Friday, August 8, 2014

Corks pop on Clark St. with a bump in reported test scores

They're jumping for joy and popping the corks down on Clark St. Why? Test scores for students in grades 2-8 reportedly showed some improvement in both reading and math. However, only seventh- and eighth-graders met national reading averages. About 51.5% of elementary school students are performing at national norms in reading and 49% in math, compared to around 46% in both categories in 2013.

If this keeps up, they will have to re-norm the test to make sure half the kids stay below average.

CEO Barbara Byrd-Bennett is already calling the overall results “incredibly encouraging.” Rahm chimes in: “Improvements in every grade demonstrate that we are building a strong foundation upon which Chicago students can grow and succeed.”

I'm not yet getting into the questions of why 2nd-graders are even tested (or why not 1st and Ks?), or how this will break out demographically? Is the gap between white, black and Latino students continuing to widen? What are scores like at the most touted charter schools, like Urban Prep?
 The key is getting more detailed information, said Paul Zavitkovsky, leadership coach and assessment specialist at UIC’s Urban Education Leadership Program. “Anytime test scores go up it is promising, but until they break it out on family income and race and ethnicity, then we do not know what is going on,” he said. “Those demographics make a big difference.”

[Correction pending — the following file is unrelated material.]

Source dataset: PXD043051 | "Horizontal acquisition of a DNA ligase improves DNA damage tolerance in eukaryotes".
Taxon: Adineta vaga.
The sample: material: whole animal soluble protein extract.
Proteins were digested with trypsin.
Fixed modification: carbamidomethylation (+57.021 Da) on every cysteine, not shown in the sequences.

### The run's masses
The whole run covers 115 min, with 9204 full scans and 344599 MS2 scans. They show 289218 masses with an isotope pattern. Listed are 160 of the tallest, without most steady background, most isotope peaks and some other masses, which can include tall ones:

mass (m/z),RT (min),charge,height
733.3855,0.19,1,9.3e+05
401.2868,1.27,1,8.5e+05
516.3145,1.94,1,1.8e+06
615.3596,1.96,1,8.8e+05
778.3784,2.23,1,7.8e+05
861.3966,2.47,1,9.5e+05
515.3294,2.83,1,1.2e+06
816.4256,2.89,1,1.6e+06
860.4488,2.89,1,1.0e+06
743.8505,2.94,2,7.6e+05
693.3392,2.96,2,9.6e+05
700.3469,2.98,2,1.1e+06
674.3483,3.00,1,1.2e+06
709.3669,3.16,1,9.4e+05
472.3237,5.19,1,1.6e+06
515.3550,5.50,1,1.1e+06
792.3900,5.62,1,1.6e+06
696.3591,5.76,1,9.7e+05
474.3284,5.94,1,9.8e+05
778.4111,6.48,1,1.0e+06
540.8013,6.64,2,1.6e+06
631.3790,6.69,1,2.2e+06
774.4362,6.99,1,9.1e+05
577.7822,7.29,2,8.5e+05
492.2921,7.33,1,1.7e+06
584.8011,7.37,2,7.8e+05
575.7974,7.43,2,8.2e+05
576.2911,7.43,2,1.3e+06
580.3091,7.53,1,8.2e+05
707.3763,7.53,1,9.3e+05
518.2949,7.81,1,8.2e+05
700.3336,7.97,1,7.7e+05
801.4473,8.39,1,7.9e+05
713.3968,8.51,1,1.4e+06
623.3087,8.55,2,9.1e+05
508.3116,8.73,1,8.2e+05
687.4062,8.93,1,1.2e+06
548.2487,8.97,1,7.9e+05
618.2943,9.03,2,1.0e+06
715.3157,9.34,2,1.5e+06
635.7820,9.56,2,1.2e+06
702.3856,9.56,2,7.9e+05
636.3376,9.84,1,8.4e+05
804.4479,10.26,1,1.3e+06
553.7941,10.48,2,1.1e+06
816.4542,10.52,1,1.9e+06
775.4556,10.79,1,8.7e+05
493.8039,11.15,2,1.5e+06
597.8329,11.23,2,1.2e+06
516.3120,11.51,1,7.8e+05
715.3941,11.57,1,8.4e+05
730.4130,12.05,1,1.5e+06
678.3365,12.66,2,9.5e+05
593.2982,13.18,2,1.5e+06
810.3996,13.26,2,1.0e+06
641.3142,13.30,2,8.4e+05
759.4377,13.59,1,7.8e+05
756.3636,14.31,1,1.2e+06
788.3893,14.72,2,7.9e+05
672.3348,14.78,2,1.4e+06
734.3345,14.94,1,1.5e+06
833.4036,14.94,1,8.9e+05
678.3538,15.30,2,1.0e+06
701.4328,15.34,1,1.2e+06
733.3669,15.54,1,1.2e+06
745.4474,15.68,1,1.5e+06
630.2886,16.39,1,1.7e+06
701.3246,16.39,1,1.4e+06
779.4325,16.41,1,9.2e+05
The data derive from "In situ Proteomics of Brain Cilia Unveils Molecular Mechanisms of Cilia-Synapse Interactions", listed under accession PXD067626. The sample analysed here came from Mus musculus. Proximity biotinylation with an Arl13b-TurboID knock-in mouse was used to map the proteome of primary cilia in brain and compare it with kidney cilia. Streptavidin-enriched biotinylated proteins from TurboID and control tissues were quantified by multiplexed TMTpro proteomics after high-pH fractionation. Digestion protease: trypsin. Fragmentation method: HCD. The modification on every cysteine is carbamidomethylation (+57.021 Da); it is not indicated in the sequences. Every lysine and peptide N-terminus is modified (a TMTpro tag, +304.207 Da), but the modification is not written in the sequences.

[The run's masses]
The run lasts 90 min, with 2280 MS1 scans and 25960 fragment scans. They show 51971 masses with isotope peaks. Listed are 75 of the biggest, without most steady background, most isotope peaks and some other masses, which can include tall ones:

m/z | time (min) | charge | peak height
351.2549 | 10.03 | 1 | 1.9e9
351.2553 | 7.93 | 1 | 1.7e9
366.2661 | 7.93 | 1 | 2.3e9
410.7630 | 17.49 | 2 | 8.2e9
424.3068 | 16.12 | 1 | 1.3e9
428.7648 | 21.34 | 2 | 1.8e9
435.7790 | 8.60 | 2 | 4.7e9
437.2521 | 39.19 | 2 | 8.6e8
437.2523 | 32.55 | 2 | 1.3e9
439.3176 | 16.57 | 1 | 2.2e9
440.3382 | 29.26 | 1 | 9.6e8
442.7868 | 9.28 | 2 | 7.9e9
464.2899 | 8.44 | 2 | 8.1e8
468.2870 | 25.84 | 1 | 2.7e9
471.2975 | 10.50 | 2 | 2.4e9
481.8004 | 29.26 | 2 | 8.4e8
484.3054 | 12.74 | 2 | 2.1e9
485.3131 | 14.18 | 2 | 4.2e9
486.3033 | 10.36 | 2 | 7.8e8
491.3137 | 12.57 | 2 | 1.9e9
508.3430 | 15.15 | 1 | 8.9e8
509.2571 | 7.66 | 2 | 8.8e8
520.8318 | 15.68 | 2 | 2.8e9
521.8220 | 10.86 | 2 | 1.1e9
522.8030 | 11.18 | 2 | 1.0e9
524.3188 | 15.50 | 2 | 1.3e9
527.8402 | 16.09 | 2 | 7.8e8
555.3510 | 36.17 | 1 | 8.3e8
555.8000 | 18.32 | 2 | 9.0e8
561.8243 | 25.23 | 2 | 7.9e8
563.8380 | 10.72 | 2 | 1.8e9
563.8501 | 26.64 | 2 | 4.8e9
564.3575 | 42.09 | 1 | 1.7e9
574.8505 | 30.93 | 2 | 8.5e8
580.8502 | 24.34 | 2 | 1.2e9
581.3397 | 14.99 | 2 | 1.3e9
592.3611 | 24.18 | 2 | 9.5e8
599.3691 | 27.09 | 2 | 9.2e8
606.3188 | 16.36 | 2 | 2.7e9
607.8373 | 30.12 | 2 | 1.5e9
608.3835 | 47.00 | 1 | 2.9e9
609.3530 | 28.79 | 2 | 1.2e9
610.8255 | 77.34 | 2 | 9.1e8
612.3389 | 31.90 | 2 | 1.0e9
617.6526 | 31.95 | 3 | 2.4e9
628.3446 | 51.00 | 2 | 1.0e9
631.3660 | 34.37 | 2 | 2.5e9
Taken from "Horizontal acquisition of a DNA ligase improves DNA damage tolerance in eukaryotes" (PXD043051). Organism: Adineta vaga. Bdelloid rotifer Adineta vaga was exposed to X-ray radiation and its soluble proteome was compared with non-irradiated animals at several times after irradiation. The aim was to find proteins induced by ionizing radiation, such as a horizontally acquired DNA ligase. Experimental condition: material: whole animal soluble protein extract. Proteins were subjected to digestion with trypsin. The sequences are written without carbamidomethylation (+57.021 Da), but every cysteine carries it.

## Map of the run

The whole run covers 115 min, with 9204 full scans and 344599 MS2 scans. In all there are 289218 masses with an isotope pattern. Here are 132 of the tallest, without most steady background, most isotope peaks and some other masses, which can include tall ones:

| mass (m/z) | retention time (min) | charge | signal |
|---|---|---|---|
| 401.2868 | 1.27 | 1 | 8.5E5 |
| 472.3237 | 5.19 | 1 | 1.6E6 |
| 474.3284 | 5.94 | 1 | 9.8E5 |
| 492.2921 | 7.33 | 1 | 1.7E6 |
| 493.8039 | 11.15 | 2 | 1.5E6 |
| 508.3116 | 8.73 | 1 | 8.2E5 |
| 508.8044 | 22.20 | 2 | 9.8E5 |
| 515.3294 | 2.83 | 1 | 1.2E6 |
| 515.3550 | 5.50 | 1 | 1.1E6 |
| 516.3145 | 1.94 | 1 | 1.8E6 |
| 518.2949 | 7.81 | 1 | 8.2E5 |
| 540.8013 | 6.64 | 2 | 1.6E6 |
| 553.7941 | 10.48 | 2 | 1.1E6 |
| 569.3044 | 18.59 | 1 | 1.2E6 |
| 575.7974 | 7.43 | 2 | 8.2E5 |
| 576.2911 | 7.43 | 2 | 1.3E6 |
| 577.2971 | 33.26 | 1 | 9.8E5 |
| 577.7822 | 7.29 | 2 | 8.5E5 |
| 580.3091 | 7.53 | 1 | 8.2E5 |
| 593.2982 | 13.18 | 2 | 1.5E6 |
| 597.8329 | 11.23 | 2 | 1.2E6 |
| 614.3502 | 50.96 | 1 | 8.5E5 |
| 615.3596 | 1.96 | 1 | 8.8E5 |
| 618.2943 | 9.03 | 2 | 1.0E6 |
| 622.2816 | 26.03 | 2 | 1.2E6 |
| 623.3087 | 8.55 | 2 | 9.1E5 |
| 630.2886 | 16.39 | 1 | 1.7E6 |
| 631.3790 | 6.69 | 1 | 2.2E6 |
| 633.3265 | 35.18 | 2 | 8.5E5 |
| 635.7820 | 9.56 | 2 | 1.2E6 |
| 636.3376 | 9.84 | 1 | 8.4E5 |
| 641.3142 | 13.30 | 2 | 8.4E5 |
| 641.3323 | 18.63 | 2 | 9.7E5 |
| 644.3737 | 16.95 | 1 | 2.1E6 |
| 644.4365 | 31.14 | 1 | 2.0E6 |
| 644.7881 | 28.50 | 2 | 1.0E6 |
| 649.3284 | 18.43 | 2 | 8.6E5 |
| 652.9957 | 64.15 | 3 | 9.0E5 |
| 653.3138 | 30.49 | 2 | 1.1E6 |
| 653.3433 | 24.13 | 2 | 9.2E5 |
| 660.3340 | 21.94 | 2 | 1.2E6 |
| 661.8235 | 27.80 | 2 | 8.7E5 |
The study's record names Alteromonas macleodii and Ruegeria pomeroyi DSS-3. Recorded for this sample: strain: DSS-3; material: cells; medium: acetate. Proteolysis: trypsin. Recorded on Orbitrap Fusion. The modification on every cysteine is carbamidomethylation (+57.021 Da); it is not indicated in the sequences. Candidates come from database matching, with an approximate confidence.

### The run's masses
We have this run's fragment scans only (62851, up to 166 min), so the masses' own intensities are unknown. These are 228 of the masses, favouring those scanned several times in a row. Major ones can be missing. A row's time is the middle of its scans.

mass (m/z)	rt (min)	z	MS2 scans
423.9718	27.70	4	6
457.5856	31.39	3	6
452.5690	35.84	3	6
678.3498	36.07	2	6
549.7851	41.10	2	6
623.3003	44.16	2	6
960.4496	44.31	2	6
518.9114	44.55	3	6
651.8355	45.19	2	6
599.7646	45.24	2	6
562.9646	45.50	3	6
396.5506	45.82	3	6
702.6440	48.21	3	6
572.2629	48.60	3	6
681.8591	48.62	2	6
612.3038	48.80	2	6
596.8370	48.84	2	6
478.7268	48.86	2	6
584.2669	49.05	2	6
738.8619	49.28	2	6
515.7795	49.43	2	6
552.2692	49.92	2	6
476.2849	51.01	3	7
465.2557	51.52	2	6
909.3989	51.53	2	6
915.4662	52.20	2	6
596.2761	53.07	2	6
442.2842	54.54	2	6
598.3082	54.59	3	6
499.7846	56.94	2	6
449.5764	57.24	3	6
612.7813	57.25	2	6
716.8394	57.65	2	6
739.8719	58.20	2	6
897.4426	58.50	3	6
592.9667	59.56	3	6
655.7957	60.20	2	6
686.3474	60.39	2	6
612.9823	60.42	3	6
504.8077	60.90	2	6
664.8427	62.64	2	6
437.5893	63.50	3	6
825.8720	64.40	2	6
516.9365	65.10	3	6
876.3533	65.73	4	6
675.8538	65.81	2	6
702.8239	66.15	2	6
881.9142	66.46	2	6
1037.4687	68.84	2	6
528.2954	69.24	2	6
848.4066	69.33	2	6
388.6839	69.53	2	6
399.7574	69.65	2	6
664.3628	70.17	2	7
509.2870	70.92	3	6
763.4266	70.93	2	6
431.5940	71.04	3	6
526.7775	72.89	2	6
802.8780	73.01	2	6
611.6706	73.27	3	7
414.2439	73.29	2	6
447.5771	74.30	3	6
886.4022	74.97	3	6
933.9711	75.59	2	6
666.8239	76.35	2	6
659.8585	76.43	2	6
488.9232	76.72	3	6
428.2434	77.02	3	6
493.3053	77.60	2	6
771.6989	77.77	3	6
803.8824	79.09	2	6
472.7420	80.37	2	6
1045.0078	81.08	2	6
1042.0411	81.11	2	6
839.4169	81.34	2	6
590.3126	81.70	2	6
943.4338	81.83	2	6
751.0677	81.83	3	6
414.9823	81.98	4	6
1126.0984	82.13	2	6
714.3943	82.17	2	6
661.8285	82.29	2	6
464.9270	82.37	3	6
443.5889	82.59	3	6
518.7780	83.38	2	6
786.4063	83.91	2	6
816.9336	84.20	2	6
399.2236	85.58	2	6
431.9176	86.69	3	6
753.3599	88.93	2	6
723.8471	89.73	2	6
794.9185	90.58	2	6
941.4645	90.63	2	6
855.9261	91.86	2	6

Does this mean that CPS teachers are due for high evaluations and raises in pay? Does it mean that authentic learning is on the upswing in Chicago? Or more likely, that there's now a total focus on testing and test-prep, even down to the lowest grades?

I think the question answers itself.

The Sun-Times points out:
The district did not release school-by-school results for the Northwest Evaluation Association tests, as it has in past years. John Barker, CPS’ chief of accountability, said those scores will be released next Friday. That makes it impossible to see whether students scored higher across the district or just at certain schools. The analysis comprises all district elementary schools, including charters. 
As for scores in the so-called "welcoming schools" following last year's massive school closings, Sarah Karp at Catalyst reports:
CPS did provide some averages for the schools designated to take in students from closed schools. In general, there was little movement, and the schools remained substantially below national norms.


  1. Test score data mean nothing unless they are prepared to track individual students, including those whose families have fled to the suburbs. Thanks to Rahm's policies, the city is getting whiter and richer, so it's no surprise if test scores are going up city wide, just like it's no surprise test scores went up in New Orleans when the poorest kids didn't come back after Katrina. I mean, sure, School A's test scores went up - that's great. But what about the kids who used to be in School A but who now live in Lansing? Did their test scores go up? Are they even still in school?